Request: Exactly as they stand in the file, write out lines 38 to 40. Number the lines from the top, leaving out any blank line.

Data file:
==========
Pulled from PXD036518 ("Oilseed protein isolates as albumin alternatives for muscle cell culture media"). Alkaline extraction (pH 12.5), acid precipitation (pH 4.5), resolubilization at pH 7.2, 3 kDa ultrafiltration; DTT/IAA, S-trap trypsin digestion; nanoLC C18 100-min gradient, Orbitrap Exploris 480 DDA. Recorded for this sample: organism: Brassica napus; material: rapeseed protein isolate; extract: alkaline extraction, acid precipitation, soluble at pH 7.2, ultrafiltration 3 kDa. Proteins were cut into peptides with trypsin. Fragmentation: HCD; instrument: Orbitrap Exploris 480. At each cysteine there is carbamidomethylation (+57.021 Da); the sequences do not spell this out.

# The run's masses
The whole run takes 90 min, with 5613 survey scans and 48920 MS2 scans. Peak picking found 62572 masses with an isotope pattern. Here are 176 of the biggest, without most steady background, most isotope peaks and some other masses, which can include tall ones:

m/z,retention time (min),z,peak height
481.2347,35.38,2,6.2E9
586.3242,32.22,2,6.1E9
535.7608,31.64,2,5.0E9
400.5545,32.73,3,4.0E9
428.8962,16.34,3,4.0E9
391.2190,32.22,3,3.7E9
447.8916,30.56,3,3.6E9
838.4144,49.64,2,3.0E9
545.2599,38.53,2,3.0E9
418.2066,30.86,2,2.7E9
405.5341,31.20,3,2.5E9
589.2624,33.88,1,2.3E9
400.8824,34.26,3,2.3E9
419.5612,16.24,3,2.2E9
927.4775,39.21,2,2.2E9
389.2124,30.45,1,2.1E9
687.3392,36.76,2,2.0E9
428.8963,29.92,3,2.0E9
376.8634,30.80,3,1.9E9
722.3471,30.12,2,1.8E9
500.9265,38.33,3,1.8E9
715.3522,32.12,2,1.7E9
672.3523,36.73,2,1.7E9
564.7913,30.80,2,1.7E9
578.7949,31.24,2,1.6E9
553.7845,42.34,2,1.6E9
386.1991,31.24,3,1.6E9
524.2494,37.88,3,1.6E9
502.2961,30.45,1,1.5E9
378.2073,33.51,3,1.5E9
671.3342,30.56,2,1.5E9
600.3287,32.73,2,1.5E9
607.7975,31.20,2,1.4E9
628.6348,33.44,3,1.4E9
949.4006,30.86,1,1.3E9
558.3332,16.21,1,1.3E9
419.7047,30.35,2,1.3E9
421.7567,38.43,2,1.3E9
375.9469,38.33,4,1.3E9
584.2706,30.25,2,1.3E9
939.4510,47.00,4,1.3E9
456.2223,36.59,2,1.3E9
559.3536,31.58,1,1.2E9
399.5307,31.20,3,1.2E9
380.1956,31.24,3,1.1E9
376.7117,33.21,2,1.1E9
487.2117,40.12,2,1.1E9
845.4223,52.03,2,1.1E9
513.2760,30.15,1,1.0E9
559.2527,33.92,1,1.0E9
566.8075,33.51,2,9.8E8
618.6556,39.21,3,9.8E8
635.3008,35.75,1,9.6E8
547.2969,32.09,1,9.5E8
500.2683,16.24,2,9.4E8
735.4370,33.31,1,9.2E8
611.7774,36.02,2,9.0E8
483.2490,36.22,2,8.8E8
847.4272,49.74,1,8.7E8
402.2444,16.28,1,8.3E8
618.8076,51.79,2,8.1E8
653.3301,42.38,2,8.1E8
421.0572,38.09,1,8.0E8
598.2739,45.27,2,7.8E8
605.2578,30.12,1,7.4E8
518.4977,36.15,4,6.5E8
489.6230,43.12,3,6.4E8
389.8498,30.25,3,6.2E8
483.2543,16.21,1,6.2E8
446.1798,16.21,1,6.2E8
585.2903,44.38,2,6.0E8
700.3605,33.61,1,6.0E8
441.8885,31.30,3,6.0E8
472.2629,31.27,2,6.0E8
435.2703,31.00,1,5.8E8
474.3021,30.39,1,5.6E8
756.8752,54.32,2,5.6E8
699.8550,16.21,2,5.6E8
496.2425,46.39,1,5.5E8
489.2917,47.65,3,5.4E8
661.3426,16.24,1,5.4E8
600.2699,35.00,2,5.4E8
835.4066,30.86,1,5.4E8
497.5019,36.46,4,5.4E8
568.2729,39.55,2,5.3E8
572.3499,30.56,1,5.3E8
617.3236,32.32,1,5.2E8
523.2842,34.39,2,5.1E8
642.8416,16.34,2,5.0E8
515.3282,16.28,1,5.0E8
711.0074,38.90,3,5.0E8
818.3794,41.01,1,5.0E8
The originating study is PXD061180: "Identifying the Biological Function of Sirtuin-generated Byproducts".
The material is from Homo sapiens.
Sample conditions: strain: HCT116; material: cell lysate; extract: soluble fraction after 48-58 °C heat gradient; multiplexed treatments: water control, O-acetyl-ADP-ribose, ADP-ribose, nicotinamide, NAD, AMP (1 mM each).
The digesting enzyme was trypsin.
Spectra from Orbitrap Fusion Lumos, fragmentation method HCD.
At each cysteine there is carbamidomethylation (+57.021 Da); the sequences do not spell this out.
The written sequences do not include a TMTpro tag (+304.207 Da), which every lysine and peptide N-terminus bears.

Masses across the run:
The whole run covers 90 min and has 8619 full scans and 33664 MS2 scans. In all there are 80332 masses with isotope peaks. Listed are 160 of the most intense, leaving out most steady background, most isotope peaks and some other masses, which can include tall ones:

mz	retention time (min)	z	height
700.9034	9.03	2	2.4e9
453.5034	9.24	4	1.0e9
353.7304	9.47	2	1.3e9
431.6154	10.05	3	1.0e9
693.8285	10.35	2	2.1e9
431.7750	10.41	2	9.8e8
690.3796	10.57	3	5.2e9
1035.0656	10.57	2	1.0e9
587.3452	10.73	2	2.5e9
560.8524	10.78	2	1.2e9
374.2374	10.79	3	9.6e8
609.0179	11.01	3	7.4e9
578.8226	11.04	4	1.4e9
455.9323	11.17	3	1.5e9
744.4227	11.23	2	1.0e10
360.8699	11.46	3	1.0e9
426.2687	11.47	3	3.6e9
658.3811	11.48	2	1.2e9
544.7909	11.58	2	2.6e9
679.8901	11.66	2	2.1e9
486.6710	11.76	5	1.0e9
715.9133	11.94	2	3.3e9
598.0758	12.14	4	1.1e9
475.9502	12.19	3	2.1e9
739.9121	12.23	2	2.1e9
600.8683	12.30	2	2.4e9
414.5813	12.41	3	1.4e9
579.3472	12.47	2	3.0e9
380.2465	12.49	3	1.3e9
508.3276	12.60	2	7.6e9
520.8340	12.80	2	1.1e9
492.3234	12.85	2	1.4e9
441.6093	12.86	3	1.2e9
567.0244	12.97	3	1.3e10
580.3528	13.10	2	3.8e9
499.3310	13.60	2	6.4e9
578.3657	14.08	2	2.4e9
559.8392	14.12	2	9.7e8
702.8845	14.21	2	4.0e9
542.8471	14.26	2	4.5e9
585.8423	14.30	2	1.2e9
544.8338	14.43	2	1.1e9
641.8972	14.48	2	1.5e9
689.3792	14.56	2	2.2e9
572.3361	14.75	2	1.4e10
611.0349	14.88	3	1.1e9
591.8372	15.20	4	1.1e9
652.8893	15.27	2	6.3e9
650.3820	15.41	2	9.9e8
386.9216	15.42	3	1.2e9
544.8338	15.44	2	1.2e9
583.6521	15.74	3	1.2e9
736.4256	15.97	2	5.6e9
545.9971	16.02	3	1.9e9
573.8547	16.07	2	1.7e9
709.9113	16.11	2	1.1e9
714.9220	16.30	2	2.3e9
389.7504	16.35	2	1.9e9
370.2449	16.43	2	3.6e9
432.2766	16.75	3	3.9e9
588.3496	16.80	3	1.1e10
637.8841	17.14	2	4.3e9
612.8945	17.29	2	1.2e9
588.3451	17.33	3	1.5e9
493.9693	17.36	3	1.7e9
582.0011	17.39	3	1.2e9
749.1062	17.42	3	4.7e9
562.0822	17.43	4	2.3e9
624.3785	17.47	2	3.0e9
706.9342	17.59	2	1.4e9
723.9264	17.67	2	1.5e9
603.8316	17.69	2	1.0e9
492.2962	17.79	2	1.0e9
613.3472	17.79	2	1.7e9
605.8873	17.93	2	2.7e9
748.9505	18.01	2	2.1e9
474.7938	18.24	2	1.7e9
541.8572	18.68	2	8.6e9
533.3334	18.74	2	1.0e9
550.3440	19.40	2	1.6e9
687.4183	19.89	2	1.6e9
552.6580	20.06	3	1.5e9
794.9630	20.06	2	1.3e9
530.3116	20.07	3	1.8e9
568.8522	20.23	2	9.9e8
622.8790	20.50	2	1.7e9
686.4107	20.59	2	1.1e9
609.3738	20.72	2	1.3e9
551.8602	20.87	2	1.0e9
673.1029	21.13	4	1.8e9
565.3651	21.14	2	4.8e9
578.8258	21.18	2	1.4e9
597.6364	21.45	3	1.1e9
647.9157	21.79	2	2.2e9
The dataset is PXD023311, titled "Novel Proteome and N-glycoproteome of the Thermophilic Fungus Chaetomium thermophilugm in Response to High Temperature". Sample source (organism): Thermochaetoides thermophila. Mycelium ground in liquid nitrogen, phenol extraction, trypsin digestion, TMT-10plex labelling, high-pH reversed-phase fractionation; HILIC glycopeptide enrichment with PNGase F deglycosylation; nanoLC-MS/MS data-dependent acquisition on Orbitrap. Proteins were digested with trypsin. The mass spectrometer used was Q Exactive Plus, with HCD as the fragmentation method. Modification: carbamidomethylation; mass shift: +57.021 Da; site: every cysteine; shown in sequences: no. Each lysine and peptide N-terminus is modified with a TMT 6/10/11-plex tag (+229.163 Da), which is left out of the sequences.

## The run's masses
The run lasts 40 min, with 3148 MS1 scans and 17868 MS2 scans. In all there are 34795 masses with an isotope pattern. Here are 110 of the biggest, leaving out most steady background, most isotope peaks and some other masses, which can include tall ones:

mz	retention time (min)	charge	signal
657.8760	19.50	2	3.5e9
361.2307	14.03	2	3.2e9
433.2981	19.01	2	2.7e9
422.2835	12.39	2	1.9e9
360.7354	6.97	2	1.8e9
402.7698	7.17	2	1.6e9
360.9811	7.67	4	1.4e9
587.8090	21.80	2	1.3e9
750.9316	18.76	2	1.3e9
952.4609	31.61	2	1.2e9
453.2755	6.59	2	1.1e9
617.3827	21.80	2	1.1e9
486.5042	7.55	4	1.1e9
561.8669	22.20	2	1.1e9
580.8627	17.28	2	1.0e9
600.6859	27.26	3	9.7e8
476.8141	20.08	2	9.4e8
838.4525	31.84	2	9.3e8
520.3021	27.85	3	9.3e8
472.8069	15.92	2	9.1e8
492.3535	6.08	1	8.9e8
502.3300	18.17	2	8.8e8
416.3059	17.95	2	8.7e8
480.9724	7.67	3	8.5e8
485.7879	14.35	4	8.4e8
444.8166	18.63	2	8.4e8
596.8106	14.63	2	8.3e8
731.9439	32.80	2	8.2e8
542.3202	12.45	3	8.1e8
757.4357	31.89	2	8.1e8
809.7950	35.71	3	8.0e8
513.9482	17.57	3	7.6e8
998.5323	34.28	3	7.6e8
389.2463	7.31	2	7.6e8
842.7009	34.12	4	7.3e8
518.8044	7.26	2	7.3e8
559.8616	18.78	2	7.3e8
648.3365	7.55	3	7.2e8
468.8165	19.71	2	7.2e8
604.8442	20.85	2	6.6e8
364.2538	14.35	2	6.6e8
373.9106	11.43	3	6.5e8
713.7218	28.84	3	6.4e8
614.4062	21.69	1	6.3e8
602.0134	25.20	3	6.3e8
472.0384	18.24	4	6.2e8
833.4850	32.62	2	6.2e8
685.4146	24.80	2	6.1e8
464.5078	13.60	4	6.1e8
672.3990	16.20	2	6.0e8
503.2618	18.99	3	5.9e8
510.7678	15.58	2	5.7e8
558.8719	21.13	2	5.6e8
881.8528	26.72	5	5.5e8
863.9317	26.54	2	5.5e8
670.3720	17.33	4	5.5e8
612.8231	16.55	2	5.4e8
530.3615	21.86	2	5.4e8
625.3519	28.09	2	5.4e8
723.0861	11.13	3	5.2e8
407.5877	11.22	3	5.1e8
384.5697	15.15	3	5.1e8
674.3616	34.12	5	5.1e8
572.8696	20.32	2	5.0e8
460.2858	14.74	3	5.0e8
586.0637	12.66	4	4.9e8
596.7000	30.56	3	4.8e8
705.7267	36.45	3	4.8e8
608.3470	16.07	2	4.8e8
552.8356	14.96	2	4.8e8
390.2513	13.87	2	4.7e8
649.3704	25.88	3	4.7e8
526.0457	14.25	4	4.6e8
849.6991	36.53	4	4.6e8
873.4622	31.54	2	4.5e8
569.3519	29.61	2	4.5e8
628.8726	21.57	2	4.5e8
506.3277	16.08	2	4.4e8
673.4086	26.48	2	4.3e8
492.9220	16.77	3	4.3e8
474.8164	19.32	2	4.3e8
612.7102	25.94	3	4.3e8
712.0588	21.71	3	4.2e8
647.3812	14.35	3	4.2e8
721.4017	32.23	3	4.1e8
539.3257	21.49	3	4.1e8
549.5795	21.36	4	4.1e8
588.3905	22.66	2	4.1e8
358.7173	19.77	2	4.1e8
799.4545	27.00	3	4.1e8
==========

628.6348,33.44,3,1.4E9
949.4006,30.86,1,1.3E9
558.3332,16.21,1,1.3E9